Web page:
Even had I stayed and waited for a replacement, I wasn't thinking clearly.
On that day, nurses treated one of their own, with the same sense of compassion we are expected to give to pts.
It's hard for me imagine anyone so cold blooded as to prevent a person from being with family in an emergencyLast edit by imintrouble on Sep 27, '12
- 1Sep 27, '12 by echoRNC711I am so sorry that this was your experience. It must have felt hard not to feel you let your husband down. My mum died in ICU before any of us had a chance to get there, While like you I had no control of the situation but a deeper part of me had always hoped that as a nurse I could be their for her when her time came and also make it easier on my dad.
I completely understand the anger you feel. In an emergency 45 mins probably felt hrs. I like earlier post suggestion to bring it up at staff meeting with view to creating a plan that may help in the future.
I hope your husband was understanding when he learned the details.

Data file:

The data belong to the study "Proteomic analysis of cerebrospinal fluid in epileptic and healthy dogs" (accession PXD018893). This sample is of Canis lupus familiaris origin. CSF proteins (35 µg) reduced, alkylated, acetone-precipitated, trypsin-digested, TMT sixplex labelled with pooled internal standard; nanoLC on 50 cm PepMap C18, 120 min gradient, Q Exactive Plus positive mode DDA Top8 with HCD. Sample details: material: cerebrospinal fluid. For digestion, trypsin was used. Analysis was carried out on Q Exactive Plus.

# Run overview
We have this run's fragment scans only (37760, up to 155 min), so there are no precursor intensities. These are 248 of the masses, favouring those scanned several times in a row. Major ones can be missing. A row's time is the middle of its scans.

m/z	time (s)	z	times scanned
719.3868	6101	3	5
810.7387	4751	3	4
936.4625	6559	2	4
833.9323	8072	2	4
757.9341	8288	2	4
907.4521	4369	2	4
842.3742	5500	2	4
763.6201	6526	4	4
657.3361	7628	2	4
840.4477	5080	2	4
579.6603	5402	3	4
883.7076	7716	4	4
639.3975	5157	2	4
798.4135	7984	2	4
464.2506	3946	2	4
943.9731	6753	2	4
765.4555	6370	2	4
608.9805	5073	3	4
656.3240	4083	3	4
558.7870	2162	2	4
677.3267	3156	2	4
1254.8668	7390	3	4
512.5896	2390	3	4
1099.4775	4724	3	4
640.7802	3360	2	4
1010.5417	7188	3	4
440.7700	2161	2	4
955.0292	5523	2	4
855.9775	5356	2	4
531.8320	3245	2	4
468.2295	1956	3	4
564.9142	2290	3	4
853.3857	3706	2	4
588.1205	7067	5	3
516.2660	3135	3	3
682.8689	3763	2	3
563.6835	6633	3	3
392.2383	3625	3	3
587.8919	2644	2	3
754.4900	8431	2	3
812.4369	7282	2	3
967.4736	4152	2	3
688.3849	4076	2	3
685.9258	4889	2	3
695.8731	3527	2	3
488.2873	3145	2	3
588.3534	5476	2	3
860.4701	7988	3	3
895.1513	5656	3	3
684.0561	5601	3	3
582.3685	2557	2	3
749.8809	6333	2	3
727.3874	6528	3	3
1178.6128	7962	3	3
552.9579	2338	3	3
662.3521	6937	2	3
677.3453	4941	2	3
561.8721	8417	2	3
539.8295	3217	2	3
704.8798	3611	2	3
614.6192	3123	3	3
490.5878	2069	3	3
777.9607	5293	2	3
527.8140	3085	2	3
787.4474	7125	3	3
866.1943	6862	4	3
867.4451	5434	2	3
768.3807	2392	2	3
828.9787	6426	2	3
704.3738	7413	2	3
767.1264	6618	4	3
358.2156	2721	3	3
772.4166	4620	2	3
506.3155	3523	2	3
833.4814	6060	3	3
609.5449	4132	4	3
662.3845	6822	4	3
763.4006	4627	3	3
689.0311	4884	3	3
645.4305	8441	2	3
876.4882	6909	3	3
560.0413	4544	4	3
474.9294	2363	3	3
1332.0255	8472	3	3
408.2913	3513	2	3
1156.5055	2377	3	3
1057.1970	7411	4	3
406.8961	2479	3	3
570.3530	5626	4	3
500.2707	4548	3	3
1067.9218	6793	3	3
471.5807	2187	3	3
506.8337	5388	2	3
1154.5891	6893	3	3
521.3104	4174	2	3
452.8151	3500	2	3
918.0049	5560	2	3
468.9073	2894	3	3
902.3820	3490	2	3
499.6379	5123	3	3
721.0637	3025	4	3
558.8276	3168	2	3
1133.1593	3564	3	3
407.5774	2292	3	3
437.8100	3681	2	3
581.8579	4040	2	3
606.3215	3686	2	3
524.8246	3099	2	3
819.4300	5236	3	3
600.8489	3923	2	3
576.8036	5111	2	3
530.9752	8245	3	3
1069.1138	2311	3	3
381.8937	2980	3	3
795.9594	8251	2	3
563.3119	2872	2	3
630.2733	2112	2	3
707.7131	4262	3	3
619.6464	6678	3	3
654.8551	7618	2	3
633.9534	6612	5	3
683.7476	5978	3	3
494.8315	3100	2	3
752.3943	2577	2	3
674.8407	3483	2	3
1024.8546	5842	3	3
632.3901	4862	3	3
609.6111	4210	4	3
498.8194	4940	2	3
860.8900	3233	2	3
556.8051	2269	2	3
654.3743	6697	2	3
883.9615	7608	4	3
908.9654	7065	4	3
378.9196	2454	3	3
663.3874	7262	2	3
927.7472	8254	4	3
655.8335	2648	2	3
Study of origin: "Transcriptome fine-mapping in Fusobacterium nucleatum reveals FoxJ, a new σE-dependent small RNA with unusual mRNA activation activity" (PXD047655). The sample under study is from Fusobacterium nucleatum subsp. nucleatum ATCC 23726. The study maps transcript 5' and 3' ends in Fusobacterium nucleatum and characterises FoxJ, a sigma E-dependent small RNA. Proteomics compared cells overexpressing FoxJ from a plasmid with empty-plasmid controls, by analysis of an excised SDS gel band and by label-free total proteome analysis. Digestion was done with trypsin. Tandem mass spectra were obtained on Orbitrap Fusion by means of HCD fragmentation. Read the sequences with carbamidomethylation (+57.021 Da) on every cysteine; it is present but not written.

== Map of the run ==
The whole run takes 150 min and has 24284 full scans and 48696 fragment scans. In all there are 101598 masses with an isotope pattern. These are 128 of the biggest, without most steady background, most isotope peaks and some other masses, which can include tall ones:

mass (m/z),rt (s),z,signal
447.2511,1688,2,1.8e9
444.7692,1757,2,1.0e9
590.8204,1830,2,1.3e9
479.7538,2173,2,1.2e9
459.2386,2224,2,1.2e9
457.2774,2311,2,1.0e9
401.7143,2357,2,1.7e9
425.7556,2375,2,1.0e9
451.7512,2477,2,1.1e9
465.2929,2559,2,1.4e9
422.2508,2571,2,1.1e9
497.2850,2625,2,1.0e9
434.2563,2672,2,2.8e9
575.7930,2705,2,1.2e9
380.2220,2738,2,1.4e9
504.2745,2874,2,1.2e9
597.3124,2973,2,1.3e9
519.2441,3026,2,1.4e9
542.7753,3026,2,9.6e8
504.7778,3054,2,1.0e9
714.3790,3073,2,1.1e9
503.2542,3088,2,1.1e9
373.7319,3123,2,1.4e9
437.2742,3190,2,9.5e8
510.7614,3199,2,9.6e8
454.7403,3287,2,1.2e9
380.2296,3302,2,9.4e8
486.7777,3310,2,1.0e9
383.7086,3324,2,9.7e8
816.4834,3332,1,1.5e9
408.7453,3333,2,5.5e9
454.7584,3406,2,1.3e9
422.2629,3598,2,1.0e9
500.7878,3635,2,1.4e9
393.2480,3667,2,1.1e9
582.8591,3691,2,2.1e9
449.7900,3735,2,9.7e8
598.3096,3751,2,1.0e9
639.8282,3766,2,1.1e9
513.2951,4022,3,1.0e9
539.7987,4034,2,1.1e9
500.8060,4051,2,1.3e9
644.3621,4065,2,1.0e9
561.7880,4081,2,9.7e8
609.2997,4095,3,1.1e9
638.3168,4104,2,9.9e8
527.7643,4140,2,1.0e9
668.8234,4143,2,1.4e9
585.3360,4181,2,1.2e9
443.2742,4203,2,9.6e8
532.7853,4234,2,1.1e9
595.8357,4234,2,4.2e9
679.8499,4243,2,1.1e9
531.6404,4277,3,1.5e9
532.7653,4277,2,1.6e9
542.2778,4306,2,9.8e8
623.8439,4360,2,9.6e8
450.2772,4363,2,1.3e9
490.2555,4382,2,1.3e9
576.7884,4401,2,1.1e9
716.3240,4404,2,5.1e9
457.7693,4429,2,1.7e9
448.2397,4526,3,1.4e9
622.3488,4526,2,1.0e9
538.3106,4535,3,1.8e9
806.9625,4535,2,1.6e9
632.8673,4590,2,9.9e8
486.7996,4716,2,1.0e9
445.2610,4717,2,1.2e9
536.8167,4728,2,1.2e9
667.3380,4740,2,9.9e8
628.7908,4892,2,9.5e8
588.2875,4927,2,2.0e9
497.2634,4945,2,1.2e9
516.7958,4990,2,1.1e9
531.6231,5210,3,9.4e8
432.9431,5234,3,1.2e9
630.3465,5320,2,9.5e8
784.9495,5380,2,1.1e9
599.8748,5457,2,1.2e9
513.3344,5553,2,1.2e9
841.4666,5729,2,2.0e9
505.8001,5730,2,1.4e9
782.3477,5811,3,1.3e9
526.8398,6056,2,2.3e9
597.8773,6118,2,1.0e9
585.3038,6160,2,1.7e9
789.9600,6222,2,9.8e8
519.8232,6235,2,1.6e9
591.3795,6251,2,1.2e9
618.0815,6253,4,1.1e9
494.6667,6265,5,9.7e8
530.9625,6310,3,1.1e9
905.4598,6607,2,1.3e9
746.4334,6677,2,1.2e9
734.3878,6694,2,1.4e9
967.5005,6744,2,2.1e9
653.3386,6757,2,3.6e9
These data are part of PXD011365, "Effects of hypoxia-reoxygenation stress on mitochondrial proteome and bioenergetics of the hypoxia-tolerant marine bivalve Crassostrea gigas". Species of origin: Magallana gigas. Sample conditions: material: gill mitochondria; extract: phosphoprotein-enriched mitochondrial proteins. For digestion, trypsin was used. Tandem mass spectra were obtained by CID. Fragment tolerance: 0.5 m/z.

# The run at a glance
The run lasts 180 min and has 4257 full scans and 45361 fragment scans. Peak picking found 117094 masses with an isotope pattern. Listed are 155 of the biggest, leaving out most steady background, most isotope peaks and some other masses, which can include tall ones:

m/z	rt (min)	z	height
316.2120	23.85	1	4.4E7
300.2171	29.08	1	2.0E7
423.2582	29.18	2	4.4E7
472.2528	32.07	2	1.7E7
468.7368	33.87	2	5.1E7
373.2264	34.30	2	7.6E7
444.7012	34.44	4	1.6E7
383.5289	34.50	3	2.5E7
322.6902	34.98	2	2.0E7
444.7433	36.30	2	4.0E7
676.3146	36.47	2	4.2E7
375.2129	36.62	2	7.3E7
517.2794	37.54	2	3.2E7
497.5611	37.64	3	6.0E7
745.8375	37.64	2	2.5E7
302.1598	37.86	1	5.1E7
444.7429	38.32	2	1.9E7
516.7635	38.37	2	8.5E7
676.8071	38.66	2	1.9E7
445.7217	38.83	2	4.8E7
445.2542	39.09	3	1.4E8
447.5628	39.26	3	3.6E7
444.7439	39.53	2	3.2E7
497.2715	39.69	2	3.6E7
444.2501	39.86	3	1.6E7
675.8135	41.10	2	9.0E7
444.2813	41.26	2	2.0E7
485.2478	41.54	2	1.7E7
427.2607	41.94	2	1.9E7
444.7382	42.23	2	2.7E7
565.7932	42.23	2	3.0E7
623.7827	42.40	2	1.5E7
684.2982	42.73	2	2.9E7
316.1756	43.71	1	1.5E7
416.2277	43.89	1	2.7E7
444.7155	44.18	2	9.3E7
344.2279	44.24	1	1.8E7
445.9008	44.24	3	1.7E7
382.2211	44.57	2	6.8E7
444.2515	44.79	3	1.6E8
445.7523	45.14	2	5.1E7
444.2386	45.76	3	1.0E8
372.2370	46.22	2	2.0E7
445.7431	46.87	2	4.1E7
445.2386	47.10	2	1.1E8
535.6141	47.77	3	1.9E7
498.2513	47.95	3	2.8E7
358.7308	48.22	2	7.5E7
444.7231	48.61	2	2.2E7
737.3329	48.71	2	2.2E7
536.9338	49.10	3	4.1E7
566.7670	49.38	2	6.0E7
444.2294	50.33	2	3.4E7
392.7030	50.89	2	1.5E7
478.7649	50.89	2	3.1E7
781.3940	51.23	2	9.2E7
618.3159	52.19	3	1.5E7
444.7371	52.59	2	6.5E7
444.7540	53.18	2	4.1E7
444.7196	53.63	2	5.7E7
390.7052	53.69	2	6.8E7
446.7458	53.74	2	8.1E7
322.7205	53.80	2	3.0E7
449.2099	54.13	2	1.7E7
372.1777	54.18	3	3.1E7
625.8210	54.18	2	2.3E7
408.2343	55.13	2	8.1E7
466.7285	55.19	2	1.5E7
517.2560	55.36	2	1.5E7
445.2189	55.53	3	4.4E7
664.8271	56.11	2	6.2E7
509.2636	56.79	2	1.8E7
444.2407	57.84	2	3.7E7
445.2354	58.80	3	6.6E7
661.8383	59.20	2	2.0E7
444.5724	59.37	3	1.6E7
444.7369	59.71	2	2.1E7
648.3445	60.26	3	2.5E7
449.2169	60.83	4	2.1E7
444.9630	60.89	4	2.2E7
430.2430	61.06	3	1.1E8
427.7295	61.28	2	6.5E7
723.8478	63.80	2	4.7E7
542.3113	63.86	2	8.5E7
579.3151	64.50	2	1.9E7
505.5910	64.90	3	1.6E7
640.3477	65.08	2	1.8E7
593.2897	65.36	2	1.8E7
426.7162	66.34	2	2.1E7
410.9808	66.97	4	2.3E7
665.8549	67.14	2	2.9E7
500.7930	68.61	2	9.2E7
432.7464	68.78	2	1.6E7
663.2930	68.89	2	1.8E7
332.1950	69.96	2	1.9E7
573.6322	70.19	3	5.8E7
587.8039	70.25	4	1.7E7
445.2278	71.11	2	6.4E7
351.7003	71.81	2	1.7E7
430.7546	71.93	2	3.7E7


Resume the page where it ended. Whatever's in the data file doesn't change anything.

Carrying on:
- 1Sep 27, '12 by StarryEyed, RNThat's awesome that there is amazing teamwork on some units to divide and take over the pts of the nurse in crisis. However, in California, we have staffing ratios and it is absolutely ILLEGAL to have more pt's than ratio allows. I would NEVER do this unless i had empty beds, nor would anyone expect anyone else to do this. We had an RN that had to leave d/t illness and the Charge RN immediately took over until they were able to get someone from the night shift to come in early and take over.
- 2Sep 27, '12 by DizzyLizzyNurseWow that is ridiculous. When I did LTC, there was only me and another LPN for our pts. Her grandmother unexpectedly died on another unit. It's probably easier in LTC since I already knew everyone, but I took the keys and just started passing her meds along with mine. Eventually the supervisor came to help me.